Self-taught-guitarist: I have played the blues for decades. I don’t need to understand theory; don’t need to learn to read music. I’m afraid theory would get in the way of my art and make me sound too mechanical.
Academic guitar instructor: No, no, no. You must learn to read music. Only when you can turn black dots on a page into beautiful classical music will you be a truly complete musician.
Jazz guitarist: Theory is the groundwork for everything, but once you’re in the moment, you forget all that s***. You internalise the theory, but when the band is playing, you follow and sometimes you lead.
Metal guitarist: WTF are you talking about? Our amps go to 11!
(full disclosure, I know a lot of metal guitarists who joke about this, but are theory masters!)
Technical prog-rock guitarist: I am a music engineer who happens to like to play loud and fast. Could read music if I sat down with an acoustic for a few hours, but I prefer graph paper and drafting tools to chart out the sections and keep track of all the key changes and odd/compound metre changes.
There are a lot of different kinds of guitarists, and I’ve been most of them having played metal, 60’s & 70’s rock, blues, bluegrass, punk, country finger-style blues, 80’s virtuoso rock, prog rock, folk, jazz, and classical. Every musician inevitably fights the very natural tendency to push back against a difficulty. In nature, the path of least resistance is law. Rivers, electricity, air pressure all take the path of least resistance. Whether you realise it or not, you are part of that great natural world, and you have those same tendencies. There is a time, however, when the path of least resistance is the path to mediocrity. To say something like, “Music theory gets in the way of my playing; makes me sound too technical,” may have some truth, but it also rings of taking the easy way. It’s up to each musician to decide when the easy road is the best way to let the music flow and when the more difficult road will open it up to unexpected magnificence.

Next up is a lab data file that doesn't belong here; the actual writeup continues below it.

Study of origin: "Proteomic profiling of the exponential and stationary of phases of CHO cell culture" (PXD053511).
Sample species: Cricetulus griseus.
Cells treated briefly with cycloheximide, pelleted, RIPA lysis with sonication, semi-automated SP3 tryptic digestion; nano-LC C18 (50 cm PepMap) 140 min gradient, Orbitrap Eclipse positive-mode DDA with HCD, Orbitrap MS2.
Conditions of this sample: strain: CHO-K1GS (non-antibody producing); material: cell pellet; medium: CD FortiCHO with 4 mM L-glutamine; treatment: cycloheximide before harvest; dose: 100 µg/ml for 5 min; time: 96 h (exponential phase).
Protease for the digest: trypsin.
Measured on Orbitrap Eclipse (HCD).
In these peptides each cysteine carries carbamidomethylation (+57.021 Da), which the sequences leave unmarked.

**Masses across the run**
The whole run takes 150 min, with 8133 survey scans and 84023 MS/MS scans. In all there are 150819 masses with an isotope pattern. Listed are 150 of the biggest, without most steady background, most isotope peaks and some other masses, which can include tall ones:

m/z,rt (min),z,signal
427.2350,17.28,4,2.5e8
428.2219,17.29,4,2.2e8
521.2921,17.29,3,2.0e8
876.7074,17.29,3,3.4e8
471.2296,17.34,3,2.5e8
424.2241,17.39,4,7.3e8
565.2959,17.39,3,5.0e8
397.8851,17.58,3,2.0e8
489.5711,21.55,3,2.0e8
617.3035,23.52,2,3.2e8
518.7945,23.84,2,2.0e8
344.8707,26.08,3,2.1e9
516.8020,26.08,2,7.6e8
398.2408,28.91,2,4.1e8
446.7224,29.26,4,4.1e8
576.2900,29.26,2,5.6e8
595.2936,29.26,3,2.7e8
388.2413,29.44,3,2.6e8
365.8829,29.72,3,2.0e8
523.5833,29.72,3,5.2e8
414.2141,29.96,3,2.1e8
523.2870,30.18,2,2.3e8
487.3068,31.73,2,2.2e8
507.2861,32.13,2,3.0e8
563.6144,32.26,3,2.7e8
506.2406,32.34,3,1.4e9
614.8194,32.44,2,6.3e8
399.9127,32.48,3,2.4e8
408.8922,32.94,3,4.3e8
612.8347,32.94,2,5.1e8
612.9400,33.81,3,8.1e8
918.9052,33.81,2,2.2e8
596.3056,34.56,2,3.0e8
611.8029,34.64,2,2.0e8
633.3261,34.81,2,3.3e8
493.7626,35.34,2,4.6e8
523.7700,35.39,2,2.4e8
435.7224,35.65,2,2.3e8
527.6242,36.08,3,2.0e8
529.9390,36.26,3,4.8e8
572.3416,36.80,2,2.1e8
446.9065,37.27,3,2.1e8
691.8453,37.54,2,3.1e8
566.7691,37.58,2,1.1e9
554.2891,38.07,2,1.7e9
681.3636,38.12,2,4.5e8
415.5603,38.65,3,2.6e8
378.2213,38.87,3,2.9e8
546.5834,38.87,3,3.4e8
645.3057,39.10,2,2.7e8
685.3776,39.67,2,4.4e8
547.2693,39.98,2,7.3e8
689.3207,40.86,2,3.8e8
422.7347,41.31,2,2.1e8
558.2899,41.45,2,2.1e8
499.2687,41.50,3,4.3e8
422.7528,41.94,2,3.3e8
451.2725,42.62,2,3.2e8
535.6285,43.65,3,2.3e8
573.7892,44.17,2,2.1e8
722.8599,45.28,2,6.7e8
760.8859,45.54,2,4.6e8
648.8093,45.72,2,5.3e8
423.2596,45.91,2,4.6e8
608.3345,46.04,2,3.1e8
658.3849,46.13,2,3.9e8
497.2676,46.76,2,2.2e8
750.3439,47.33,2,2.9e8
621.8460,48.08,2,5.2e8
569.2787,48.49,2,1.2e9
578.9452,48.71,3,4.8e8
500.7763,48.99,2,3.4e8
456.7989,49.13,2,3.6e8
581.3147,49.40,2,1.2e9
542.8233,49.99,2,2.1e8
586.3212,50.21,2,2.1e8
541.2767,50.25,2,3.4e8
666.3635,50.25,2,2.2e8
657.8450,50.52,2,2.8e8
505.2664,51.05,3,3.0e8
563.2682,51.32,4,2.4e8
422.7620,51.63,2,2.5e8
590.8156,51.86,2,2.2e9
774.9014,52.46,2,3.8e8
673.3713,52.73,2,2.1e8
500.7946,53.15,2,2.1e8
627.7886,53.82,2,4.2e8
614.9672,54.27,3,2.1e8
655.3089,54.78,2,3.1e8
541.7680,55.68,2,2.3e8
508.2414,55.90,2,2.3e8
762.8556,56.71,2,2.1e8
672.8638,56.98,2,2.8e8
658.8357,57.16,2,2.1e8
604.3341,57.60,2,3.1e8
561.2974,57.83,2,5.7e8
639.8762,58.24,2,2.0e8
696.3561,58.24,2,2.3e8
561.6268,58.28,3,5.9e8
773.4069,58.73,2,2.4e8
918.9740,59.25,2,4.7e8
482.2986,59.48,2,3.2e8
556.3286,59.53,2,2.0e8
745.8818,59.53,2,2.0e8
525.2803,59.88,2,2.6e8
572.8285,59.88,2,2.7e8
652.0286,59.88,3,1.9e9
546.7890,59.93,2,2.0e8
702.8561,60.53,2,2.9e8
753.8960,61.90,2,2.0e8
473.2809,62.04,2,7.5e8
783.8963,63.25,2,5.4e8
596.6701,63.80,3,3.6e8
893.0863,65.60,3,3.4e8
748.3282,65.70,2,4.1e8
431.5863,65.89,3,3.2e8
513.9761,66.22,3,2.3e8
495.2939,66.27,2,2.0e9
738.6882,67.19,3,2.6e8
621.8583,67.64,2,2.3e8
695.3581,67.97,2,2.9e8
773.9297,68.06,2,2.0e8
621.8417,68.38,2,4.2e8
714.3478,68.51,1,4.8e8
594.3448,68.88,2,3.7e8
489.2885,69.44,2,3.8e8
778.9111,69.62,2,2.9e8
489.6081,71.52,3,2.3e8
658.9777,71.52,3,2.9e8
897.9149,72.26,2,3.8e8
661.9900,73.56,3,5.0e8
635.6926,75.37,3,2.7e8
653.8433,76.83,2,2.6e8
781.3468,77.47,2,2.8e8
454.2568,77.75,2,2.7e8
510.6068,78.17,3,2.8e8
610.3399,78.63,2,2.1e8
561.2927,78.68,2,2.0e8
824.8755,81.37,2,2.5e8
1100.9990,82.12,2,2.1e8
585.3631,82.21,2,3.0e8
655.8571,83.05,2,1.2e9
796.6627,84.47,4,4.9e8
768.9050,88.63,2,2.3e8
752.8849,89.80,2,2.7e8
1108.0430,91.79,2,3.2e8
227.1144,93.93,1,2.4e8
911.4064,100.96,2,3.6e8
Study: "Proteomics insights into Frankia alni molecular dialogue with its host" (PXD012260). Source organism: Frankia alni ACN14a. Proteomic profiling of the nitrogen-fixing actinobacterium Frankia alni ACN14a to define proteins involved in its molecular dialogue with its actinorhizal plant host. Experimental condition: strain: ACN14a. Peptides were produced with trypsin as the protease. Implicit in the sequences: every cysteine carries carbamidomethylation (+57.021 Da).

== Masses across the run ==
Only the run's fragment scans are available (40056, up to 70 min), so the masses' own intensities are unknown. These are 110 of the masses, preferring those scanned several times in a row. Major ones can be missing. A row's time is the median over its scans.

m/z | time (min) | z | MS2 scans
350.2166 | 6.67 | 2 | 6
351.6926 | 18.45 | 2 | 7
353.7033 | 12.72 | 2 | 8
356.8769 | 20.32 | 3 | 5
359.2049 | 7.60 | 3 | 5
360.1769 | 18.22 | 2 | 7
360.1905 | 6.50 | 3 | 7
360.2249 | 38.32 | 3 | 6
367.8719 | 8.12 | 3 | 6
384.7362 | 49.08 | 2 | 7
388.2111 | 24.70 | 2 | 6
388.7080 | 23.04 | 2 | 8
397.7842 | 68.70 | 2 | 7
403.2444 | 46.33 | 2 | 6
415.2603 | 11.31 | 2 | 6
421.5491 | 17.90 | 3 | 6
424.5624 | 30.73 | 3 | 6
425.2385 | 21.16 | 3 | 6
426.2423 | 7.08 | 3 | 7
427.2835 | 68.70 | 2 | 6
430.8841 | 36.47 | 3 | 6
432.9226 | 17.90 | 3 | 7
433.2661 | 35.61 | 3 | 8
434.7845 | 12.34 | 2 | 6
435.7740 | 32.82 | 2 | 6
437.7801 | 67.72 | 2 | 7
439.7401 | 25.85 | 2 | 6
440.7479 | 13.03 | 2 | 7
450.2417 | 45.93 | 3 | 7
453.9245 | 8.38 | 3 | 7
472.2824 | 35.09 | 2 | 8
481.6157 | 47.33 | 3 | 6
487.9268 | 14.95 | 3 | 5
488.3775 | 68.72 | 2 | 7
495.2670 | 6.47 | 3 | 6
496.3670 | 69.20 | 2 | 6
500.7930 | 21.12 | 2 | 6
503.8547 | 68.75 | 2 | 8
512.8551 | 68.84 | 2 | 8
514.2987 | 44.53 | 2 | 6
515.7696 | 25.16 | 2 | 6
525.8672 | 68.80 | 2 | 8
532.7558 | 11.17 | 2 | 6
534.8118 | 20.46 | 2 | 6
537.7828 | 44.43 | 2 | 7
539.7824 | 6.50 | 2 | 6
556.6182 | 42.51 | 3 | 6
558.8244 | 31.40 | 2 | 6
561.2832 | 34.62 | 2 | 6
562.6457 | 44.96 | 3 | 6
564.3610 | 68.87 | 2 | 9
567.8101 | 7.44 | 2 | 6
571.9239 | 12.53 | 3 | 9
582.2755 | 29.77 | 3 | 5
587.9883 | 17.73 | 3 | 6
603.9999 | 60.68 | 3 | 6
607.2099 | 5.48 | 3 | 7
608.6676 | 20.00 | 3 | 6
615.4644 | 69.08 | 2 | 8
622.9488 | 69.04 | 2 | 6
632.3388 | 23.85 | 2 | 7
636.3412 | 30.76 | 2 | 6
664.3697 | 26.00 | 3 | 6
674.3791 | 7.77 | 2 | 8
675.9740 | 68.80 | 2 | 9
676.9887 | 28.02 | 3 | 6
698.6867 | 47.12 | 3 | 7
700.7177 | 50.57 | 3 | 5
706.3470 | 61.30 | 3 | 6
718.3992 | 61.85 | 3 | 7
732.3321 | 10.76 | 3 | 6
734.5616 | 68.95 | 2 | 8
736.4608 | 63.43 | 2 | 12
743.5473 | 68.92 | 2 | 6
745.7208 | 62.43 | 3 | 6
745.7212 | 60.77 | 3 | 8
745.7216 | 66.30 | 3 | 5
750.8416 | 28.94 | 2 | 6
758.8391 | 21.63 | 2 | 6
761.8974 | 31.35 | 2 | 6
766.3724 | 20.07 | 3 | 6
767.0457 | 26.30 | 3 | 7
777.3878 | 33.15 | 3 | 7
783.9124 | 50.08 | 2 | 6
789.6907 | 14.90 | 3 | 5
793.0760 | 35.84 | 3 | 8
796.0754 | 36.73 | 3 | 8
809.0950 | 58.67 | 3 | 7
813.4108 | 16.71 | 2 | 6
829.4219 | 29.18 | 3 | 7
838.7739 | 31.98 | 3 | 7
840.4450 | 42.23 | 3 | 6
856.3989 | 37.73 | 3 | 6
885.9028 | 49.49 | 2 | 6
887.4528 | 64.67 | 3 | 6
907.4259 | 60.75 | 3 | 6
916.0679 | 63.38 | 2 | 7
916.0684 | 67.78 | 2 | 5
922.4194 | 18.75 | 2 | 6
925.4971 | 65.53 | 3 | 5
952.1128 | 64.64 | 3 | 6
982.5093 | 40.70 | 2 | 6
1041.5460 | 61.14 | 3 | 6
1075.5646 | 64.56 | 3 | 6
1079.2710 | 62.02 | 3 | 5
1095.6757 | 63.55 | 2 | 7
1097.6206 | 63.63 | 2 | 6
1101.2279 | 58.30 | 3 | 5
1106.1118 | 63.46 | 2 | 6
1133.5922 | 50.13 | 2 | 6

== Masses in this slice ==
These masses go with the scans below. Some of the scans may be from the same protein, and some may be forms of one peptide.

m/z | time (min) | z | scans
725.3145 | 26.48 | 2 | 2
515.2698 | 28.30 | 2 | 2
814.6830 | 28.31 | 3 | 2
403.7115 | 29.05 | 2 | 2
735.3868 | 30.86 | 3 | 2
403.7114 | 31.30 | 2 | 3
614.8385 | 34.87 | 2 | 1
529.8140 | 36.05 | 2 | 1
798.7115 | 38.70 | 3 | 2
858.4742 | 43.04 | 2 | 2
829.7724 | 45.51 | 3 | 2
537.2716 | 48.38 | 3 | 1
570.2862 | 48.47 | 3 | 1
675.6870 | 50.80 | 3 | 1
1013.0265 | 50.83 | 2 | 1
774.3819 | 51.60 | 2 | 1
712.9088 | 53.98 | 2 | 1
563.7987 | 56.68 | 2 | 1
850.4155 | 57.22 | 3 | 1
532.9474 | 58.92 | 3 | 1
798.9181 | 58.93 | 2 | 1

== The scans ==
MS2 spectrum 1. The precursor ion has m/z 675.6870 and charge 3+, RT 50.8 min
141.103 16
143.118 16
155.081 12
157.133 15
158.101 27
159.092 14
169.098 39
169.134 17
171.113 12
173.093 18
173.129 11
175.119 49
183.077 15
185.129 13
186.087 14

Even when I played delta blues, knowing some theory opened up the language to a level of proficiency I couldn’t have achieved from just playing by ear, unless delta blues was all I ever did. That’s the key – if you are a one-genre musician, then you immerse yourself in that. If you’re immersed in the delta blues, then knowing the difference between a German augmented 6th chord and a French or Italian augmented 6th probably have little/no value. Full kudos to the old blues masters who maybe couldn’t tell a minor 7th from a 6add9 and yet paved a road I couldn’t imagine walking. Chances are, though, if the question has come up, you aren’t that one-trick pony. Distinctions in style are purely in the mind, and are mostly the result of era and geography or origin. Where does blues stop and bluegrass begin? Is the demarkation between classical, flamenco, and jazz a solid wall, a fine line, or a blur? We have these genres to help us know when to stop for the moment; like the boundaries between football pitches where two sets of teams play each other, but in different leagues. Someone had to say, “you play there while we play over here, and we are going to pretend the other does not exist for a while.” Just like a dozen teams playing on the same field at the same time, the full breadth and depth of music, attempted all at once would drive anyone mad.
Maybe you don’t need to know how to pick apart a sonata form movement, but knowing your relative minors, intervals, how to transpose on the fly, which chords fit naturally into a key signature, which chords might be borrowed from other keys, and how to improvise blues from 4 sharps to 2 flats is essential if you want to be the kind of musician that can drop into a jam when your moment comes.
When you first hear a song, and it’s magical. You don’t quite know what’s going on but you want to. Then you learn the song by listening to a recording, maybe slowing it down or reading the sheet music; you learn the chords and overall structure, the intervals between certain parts of the melody, the shapes and patterns of the song. It becomes a mountain of abstract theory — but here’s the thing: while you’re immersed in the guts of the song, you are just doing Music. This idea that music theory is some great mountain disappears because you’re ON the mountain. Then after practising for a long time, the theory ceases to matter. Muscle memory builds, you change little bits – sometimes intentionally sometimes not – you add expression; the song breathes and comes to life. The theoretical aspects provided a scaffold you used to build the song in your mind, but once it was there, the scaffold falls away. You’ve completed both the approach and the descent, you look back knowing the mountain is there, but at the moment of summit the elation of the last chord ringing in the air makes one forget the arduous climb… until it’s time to come back down and you are left with a desire to find the next mountain.
First there is theory. Then there is no theory. Then there is.